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Waivers for Fraud or a Willful Misrepresentation of a Material Fact To Obtain an Immigration Benefit

Waivers for Fraud or a Willful Misrepresentation of a Material Fact To Obtain an Immigration Benefit

This article covers waivers for fraud or material misrepresentations alleged under INA §212(a)(6)(C)(i) and INA §237(a)(1).

  • INA §212(a)(6)(C)(i) deals with individuals “who, by fraud, or willfully misrepresenting a material fact, seeks to procure… a visa, other documentation, or admission into the United States or other benefit… is inadmissible.” INA §212(a)(6)(C)(i). The waiver for this section is found at INA §212(i).
  • INA §237(a)(1) pertains to lawful permanent residents, who are returning from abroad, who are charged with being deportable for committing fraud or a material misrepresentation. INA §237(a)(1). Typically, a green card holder would be charged with inadmissible under this section if they deliberately committed visa or document fraud, to obtain their lawful permanent residency. The waiver for this section is found at INA §237(a)(1)(H).

Waiver under Section 212(i)

You may be eligible for a waiver of §212(a)(6)(C)(i) if you can show that you are:

  1. The spouse, son, or daughter of a United States citizen or lawful permanent resident; AND
  2. That denial of your waiver would result in extreme hardship to your citizen or LPR relative. OR
  3. In the case of a VAWA applicant, the individual can show extreme hardship to themselves or their U.S. citizen or lawfully permanent resident parent or child.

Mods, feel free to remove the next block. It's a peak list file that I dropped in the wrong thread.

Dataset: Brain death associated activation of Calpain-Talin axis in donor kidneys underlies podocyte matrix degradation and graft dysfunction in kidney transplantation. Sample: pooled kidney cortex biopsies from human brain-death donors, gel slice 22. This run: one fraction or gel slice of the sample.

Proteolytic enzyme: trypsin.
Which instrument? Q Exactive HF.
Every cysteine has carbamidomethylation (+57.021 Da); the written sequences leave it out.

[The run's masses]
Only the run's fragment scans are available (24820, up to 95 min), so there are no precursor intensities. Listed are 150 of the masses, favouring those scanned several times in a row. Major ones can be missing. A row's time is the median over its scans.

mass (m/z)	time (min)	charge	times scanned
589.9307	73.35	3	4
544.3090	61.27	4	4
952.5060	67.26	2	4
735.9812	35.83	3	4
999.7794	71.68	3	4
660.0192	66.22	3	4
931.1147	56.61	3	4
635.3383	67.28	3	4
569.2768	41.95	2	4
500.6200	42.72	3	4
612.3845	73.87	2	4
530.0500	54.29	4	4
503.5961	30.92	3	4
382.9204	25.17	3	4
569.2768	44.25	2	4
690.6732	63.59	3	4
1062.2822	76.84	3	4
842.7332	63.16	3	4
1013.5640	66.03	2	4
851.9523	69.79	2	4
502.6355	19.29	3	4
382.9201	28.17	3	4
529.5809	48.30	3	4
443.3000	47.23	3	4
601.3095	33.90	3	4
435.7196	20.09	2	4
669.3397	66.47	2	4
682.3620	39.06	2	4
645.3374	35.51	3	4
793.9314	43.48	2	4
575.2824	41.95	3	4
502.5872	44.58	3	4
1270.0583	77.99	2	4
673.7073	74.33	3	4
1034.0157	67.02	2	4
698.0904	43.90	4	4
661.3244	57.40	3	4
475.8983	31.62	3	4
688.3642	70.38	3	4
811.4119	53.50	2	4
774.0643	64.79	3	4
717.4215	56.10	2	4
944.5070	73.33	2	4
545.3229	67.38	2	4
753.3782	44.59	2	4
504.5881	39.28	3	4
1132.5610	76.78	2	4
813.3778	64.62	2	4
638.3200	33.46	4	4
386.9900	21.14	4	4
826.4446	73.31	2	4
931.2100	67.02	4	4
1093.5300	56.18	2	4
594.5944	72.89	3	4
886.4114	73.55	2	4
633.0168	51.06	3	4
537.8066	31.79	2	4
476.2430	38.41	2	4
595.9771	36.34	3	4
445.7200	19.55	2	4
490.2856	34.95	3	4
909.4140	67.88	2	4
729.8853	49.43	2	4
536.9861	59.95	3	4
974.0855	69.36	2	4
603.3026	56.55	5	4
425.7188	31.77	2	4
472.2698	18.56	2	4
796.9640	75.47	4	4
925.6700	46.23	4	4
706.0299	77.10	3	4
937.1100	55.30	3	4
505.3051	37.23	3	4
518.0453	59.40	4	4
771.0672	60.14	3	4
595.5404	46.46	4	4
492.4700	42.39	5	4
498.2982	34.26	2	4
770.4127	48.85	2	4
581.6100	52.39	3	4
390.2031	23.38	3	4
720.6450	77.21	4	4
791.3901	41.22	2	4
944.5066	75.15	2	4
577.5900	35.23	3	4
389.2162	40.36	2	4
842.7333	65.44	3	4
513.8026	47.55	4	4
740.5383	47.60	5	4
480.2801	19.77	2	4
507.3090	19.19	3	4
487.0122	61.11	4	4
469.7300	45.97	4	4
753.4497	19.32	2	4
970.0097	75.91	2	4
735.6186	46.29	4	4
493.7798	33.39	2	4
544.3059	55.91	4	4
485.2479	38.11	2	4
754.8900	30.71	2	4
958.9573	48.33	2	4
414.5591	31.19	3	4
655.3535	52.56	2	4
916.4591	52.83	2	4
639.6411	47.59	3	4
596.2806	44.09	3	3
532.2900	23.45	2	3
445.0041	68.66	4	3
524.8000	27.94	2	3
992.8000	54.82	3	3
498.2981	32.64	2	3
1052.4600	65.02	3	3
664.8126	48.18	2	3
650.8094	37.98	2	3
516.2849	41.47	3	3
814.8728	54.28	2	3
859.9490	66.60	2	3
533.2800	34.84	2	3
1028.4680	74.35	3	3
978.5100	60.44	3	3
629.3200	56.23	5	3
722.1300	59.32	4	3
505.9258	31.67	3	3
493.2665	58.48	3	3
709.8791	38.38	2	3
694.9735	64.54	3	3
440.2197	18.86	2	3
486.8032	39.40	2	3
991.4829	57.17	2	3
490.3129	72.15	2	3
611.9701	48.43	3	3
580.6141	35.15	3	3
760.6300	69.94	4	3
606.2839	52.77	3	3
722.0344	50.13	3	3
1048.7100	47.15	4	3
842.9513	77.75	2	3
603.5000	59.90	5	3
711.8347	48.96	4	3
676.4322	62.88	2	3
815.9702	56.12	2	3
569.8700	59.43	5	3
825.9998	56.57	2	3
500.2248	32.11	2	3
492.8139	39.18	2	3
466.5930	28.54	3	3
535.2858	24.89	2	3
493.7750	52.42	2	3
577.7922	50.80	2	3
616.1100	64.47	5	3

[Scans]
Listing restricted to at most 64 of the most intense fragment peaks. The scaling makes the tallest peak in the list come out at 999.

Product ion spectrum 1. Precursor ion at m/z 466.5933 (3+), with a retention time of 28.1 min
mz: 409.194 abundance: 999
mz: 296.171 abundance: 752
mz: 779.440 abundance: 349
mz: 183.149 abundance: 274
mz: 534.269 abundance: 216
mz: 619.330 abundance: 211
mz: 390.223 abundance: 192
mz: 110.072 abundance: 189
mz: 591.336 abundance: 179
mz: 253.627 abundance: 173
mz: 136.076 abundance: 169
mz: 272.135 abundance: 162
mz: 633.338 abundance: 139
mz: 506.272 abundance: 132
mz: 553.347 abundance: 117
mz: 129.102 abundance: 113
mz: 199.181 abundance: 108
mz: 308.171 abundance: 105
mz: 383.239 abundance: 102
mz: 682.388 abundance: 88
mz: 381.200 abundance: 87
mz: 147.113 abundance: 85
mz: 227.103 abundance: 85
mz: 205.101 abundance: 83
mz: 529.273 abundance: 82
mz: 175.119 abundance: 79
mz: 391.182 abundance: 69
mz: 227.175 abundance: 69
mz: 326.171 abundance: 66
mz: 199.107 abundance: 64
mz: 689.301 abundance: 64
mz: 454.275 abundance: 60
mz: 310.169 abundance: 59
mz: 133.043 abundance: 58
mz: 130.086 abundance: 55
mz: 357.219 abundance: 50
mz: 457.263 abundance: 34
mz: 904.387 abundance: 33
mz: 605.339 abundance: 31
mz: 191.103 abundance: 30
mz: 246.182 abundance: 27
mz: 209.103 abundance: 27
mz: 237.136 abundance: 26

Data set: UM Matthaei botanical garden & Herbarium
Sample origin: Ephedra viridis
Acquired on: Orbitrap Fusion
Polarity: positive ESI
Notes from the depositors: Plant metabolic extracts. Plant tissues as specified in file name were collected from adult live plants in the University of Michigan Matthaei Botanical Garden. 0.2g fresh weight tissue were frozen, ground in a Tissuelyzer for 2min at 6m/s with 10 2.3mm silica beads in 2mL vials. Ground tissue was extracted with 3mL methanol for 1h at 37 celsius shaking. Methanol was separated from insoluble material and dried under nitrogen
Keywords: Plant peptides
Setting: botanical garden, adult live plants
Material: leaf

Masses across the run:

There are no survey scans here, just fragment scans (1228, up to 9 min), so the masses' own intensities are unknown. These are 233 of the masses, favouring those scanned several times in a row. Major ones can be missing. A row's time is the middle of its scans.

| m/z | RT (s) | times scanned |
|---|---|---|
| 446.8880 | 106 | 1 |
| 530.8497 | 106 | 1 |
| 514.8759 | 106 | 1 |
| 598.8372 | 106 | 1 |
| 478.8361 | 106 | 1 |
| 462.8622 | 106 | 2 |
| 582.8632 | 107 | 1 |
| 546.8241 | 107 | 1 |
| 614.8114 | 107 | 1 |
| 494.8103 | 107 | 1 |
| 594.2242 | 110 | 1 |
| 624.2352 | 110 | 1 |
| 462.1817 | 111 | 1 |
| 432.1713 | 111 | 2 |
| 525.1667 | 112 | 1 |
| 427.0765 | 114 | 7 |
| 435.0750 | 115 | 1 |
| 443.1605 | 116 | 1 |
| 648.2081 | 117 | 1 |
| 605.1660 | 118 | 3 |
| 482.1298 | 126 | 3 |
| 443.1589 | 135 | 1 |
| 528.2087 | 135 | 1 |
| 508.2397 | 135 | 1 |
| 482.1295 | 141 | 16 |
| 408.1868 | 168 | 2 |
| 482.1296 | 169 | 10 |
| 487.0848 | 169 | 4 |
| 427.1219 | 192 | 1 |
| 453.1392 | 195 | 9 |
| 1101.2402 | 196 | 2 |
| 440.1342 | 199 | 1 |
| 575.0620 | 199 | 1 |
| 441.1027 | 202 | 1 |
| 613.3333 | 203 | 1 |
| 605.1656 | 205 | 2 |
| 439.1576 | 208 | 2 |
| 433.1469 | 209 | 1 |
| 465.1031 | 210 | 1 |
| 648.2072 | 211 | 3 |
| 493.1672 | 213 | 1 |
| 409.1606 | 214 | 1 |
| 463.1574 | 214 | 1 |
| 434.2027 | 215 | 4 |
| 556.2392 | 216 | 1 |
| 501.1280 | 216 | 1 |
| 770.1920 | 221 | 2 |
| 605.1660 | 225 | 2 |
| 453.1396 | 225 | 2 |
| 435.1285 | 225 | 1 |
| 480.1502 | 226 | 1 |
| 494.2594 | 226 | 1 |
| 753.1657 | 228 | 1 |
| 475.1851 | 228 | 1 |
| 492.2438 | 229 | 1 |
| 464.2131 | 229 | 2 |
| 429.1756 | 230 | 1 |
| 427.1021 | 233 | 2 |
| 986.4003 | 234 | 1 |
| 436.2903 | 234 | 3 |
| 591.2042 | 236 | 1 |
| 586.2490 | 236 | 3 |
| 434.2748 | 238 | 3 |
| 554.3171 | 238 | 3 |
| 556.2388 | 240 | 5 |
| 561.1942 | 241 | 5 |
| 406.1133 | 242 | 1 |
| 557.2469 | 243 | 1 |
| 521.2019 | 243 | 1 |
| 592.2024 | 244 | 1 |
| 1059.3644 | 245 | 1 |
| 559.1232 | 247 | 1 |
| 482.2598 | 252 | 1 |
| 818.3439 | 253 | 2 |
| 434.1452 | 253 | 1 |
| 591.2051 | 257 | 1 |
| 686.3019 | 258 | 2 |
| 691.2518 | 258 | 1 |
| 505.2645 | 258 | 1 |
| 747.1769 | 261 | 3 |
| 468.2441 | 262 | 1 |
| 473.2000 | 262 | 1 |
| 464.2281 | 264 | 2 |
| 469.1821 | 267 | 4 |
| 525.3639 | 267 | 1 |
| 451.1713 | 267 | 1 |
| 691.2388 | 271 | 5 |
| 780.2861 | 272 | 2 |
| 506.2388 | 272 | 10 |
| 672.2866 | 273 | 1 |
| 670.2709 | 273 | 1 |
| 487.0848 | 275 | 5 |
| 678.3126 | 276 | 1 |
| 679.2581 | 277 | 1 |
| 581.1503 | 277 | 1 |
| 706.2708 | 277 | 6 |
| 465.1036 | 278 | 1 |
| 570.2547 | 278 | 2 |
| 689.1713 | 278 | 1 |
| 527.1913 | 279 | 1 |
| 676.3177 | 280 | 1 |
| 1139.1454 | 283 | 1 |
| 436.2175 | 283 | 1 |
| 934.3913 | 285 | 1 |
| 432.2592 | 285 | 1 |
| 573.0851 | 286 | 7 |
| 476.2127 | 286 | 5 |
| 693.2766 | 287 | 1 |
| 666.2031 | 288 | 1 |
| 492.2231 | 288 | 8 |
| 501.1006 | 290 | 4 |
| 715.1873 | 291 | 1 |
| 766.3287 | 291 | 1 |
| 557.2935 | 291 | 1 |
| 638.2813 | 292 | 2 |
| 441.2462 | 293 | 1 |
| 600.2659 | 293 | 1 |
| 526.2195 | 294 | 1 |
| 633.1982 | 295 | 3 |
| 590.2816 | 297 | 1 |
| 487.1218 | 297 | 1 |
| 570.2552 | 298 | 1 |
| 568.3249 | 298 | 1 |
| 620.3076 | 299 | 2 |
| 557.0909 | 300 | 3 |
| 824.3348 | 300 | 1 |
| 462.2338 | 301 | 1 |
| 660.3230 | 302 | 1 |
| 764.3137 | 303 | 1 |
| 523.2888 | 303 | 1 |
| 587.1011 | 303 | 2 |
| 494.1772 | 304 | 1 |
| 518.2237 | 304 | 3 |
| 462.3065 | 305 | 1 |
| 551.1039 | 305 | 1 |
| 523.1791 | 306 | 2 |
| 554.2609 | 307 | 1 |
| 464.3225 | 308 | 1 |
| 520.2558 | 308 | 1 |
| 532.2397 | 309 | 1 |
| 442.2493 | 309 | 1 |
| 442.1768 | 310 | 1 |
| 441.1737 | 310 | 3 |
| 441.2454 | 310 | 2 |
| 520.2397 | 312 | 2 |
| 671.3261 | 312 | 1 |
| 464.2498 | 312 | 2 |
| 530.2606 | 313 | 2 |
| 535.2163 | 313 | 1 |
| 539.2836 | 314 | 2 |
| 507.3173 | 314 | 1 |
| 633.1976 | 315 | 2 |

Hardship to the applicant and his/her children is not considered in this waiver, only hardship to the applicant’s parents or spouse.

You may be eligible for a waiver under 212(i) if you are filing for a family-based green card, an employment-based green card, or a nonimmigrant K-visa.

Extreme hardship is an immigration concept that encompasses many facets of a qualifying relative’s life. Extreme hardship can be shown by demonstrating the emotional, financial, social, and cultural implications your removal would have on your qualifying relative. Additionally, you can submit proof to show how your qualifying relative would suffer emotional hardship if they had to relocate to your country of origin. Showing adverse conditions in your country of origin can also be helpful.

Waiver under Section §237(a)(1)(H)

A waiver under this section may only be filed in immigration court before an immigration judge. To apply for a §237(a)(1)(H) wavier, the ‘Notice to Appear’ must charge you with being inadmissible under §237(a)(1). You may be eligible for a waiver of section §237(a)(1) if you can show that you:

  1. Are a spouse, parent, son or daughter of a U.S. citizen, or a lawful permanent resident; AND
  2. Were in possession of an immigrant visa or green card at the time of your admission; AND
  3. Are not inadmissible for any other reason aside from one relating to the fraud or misrepresentation; OR
  4. Are a VAWA self-petitioner.
  5. Except individuals who participated in Nazi persecution, genocide, or the commission of any act of torture or extrajudicial killing are ineligible for a waiver under 237(a)(1)(H).

Unlike the §212(i) waiver, children, of any age, are qualifying relatives for this waiver.

Notably, the §237(a)(1)(H) waiver does not require that the applicant demonstrate hardship, although an immigration judge would likely consider hardship.

If you have been charged with fraud or misrepresentation, and you would like information on filing for a waiver, please contact an immigration attorney who is trustworthy and knowledgeable! Our attorneys at Landerholm Immigration, APC, are experienced in complex fraud, misrepresentation, and waiver cases. Please feel free to call us at 510-488-1020 to see how we can help!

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